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Buy a bottle of hooch, or buy this book? Hmmmmmm....
on November 14, 2005
Frank Kelly Rich, the insuperable genius behind Modern Drunkard Magazine, has collected and edited his timeless works in a form for their most efficient use in "The Modern Drunkard Handbook." For those unfamiliar with MDM, this is an excellent introduction. But make no mistake: magazine loyalists also will not be disappointed, for the arrangement of previous works alone is worth the price of this book, as Rich has performed a yeoman's task of assembling a full arsenal of weapons to keep us all well-oiled. Chapters include excellent advice on "how to throw the best party you'll never remember," how to "execute a proper bender," how to coax bartenders (all drunks themselves) to be on your side against bar owner's and management's interests, how to fight off teetotalling do-gooders and fight back at "America's joyless obsession with sobriety." His classic piece on "how to ace an intervention" is both laugh out loud funny and helpful at the same time.
Rich's self-written publicity flyer describes "The Modern Drunkard Handbook" in contrast: "This is no hoary collection of cocktail recipes or drinking quotes--it is a full-bore, no-holds-barred guide for drinking in the 21st Century." Rich is taking a woozy ham-fisted swipe at the equally good "The Muse in the Bottle: Great Writers on the Joy of Drinking" by Charles A. Coulombe. The books are entirely different, and equally welcome on the same shelf of unapologetic sauce hounds. For where Coulombe invokes memories of drinking in bygone eras where hunting and chivalry were in flower, covering Waugh, Twain, Irving, Belloc and Chesterton in the same collection with Beowulf, Rich invokes memories of drinking in bygone eras in which Stewardesses were deflowered covering Martin, Sinatra, and Gleason. They are all at the Great Wedding Feast at Cana in the sky now, and dickering about the merits of one past boozy era's superiority over another in combating the faux-Puritanism so prevalent now strikes me as simply the source for another jar and a fruitful discussion, not an attack.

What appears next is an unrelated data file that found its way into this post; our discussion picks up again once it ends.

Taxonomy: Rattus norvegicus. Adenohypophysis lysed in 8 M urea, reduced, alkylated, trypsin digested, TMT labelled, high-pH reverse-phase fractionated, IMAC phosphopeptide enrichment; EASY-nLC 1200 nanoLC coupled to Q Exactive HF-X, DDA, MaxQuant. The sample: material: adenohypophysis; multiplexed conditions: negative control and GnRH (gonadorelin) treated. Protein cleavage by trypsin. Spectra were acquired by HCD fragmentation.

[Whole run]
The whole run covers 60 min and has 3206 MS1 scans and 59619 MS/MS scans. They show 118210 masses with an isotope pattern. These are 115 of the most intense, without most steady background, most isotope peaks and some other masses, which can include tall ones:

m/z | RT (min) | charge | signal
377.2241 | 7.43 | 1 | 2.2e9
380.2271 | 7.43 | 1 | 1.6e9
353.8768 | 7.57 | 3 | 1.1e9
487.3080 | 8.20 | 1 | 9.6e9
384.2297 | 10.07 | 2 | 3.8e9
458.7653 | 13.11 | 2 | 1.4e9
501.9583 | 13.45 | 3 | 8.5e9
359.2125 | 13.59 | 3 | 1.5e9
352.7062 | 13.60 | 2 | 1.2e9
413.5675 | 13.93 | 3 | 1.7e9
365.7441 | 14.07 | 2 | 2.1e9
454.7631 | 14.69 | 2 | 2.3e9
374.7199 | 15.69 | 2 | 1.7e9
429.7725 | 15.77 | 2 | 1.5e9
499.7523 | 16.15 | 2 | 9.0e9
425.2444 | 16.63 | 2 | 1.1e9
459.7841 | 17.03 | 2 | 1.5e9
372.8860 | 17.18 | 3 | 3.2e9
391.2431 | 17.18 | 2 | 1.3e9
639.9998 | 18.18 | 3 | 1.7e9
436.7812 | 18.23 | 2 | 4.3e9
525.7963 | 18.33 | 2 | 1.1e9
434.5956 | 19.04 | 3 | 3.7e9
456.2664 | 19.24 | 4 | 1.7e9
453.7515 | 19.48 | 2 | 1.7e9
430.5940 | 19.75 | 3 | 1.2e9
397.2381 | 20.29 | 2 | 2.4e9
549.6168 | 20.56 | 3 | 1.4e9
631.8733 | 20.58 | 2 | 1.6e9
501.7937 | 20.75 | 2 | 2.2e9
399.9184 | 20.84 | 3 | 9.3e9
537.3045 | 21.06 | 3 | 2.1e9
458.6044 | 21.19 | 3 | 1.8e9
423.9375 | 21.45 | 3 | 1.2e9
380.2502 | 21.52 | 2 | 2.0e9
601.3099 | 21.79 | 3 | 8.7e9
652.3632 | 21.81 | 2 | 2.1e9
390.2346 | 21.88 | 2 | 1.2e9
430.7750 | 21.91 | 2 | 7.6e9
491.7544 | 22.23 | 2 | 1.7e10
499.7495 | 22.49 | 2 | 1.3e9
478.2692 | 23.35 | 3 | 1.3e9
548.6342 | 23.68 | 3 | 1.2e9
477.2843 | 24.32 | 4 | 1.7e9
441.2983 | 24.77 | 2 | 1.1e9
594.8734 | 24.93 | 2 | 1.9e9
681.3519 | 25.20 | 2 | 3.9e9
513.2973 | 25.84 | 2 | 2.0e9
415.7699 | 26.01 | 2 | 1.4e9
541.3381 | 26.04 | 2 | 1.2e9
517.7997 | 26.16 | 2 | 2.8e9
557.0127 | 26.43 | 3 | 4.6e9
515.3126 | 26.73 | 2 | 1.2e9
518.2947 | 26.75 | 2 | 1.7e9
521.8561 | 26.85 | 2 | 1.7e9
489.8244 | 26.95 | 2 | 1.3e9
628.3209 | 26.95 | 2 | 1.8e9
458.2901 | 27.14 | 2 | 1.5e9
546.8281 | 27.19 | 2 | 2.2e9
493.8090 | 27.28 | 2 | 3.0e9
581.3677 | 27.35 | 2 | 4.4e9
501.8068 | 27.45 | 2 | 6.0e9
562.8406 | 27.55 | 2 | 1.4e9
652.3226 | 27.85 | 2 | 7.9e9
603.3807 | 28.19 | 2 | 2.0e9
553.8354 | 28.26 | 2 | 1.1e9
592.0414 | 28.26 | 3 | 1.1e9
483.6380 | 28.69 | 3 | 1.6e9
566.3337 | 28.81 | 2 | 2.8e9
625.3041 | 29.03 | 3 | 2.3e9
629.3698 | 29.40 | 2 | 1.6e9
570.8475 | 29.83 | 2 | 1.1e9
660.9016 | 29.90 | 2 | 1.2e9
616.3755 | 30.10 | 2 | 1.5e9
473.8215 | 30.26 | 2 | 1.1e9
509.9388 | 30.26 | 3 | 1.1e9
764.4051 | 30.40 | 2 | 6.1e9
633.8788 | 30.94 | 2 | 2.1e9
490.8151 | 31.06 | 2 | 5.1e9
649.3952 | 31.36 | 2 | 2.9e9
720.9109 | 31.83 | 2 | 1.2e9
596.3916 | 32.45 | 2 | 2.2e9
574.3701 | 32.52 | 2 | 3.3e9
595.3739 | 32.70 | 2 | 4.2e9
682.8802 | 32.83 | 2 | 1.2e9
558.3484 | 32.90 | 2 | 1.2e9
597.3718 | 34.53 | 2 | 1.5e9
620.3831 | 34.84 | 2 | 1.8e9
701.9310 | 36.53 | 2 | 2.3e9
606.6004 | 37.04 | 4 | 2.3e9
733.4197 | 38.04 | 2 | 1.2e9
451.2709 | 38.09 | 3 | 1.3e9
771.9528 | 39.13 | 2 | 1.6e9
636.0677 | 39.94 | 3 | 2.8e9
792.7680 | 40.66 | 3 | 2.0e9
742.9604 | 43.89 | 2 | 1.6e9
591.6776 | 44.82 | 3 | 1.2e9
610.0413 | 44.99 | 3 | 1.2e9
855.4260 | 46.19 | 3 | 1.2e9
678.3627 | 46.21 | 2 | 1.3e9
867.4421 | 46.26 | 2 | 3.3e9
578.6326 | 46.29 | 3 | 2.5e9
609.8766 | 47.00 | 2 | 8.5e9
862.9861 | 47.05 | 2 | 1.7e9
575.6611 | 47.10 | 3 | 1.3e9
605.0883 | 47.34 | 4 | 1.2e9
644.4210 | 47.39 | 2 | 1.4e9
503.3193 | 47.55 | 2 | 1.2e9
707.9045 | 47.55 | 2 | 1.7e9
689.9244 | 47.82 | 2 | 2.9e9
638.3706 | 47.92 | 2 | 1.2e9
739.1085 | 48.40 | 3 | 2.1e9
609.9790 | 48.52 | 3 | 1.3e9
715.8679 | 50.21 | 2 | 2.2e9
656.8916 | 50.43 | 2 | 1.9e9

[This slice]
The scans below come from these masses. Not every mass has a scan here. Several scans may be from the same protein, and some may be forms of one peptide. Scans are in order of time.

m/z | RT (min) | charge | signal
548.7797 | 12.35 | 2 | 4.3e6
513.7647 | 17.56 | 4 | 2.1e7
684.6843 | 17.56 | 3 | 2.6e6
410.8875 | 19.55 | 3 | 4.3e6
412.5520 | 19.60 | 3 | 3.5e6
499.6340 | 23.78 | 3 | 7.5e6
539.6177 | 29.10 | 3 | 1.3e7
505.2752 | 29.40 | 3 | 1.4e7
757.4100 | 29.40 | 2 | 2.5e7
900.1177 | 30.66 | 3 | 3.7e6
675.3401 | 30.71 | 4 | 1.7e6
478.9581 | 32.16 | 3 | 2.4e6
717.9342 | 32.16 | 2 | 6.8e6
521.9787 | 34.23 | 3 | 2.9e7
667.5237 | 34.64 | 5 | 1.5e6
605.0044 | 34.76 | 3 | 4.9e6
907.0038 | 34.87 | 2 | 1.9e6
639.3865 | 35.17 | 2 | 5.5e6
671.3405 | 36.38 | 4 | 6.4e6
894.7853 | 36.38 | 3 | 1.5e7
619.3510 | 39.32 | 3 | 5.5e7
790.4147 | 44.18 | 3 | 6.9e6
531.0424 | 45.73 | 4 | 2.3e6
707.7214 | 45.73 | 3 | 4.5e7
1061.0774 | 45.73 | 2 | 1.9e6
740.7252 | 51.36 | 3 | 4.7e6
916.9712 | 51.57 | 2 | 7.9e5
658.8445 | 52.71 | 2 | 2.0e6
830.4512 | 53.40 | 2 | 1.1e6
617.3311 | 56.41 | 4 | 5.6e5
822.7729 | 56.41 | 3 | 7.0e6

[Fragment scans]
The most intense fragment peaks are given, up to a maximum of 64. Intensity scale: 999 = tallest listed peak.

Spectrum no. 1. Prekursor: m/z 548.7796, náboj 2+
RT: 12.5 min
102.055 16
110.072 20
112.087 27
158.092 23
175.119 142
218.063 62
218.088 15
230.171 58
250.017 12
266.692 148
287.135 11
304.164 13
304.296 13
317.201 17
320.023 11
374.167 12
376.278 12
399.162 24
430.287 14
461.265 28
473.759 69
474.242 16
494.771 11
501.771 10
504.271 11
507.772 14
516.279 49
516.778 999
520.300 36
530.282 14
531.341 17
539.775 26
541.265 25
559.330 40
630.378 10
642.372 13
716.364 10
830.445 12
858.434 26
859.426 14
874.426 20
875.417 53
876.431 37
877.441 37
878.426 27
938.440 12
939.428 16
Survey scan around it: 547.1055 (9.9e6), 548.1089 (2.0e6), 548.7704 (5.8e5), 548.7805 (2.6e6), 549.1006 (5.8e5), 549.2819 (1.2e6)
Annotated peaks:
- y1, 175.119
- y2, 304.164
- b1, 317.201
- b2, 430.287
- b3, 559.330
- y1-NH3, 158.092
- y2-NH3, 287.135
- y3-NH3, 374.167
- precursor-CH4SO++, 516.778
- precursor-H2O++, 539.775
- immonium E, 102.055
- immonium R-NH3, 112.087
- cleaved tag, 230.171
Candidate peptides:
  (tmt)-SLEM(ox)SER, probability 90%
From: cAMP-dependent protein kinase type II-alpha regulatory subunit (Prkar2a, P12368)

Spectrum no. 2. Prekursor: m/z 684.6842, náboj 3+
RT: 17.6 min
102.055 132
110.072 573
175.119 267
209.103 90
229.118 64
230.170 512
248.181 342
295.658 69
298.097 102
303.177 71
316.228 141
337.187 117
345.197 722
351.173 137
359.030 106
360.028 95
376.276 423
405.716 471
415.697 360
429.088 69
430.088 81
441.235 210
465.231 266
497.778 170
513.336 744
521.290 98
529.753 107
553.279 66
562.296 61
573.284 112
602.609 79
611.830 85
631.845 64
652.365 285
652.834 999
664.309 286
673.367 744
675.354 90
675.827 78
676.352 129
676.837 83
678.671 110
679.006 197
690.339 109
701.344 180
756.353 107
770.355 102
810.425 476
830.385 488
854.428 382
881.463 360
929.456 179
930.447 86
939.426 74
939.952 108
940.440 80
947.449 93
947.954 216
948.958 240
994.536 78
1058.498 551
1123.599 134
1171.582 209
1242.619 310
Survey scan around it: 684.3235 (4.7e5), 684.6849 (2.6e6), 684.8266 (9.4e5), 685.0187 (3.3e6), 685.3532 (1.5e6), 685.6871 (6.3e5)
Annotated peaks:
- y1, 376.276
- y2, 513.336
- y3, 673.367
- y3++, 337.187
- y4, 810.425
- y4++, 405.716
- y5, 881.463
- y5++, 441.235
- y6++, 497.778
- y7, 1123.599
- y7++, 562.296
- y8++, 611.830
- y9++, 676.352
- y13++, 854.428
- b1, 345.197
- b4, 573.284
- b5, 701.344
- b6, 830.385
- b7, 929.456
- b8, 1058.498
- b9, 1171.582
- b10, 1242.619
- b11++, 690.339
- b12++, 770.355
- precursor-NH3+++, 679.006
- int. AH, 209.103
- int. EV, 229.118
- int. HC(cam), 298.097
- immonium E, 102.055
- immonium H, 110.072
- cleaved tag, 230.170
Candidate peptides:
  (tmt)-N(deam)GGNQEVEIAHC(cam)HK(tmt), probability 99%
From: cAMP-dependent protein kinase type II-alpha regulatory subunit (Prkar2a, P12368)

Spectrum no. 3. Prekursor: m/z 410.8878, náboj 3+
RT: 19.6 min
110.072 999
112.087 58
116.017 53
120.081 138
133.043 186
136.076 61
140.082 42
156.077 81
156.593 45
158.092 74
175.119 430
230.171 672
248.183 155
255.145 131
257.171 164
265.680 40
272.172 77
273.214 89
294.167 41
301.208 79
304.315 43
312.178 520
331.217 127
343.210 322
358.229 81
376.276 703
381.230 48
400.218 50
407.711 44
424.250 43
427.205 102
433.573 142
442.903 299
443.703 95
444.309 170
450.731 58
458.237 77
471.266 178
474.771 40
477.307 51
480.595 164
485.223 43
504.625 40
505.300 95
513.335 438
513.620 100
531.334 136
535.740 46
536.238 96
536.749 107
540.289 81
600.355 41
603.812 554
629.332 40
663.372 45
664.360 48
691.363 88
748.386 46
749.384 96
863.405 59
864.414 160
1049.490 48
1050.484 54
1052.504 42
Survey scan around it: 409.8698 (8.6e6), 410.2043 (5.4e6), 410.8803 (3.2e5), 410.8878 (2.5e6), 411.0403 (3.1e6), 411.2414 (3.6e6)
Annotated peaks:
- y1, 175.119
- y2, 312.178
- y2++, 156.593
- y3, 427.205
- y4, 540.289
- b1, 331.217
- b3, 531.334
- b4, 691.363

Frank Kelly Rich has a prose style that both cuts and astounds. Indeed, at his height he is the equal of the great unsurpassed Florence King in making the literate boozehead laugh out loud. And Rich never breaks character, indeed he is the world's most persuasive sauce hound in his chapters on how to deal with an intervention and issues of drinking and health (hint: it is healthier to drink).
But as an added bonus, the illustrations are priceless. Art Deco, Arte Modern, Belle Epoche, and glorious 50's American Commercial Art are all combined in a deft hand that strikes just the right visual tone to accompany the text. Your art geek friends will love its timeless and retro-moderne look.
This is an excellent book that should have a widespread and proud audience. It is the perfect Chritmas gift for those who drink their Thanksgiving dinner. Get your copy today, and give "The Modern Drunkard Handbook" to all your friends.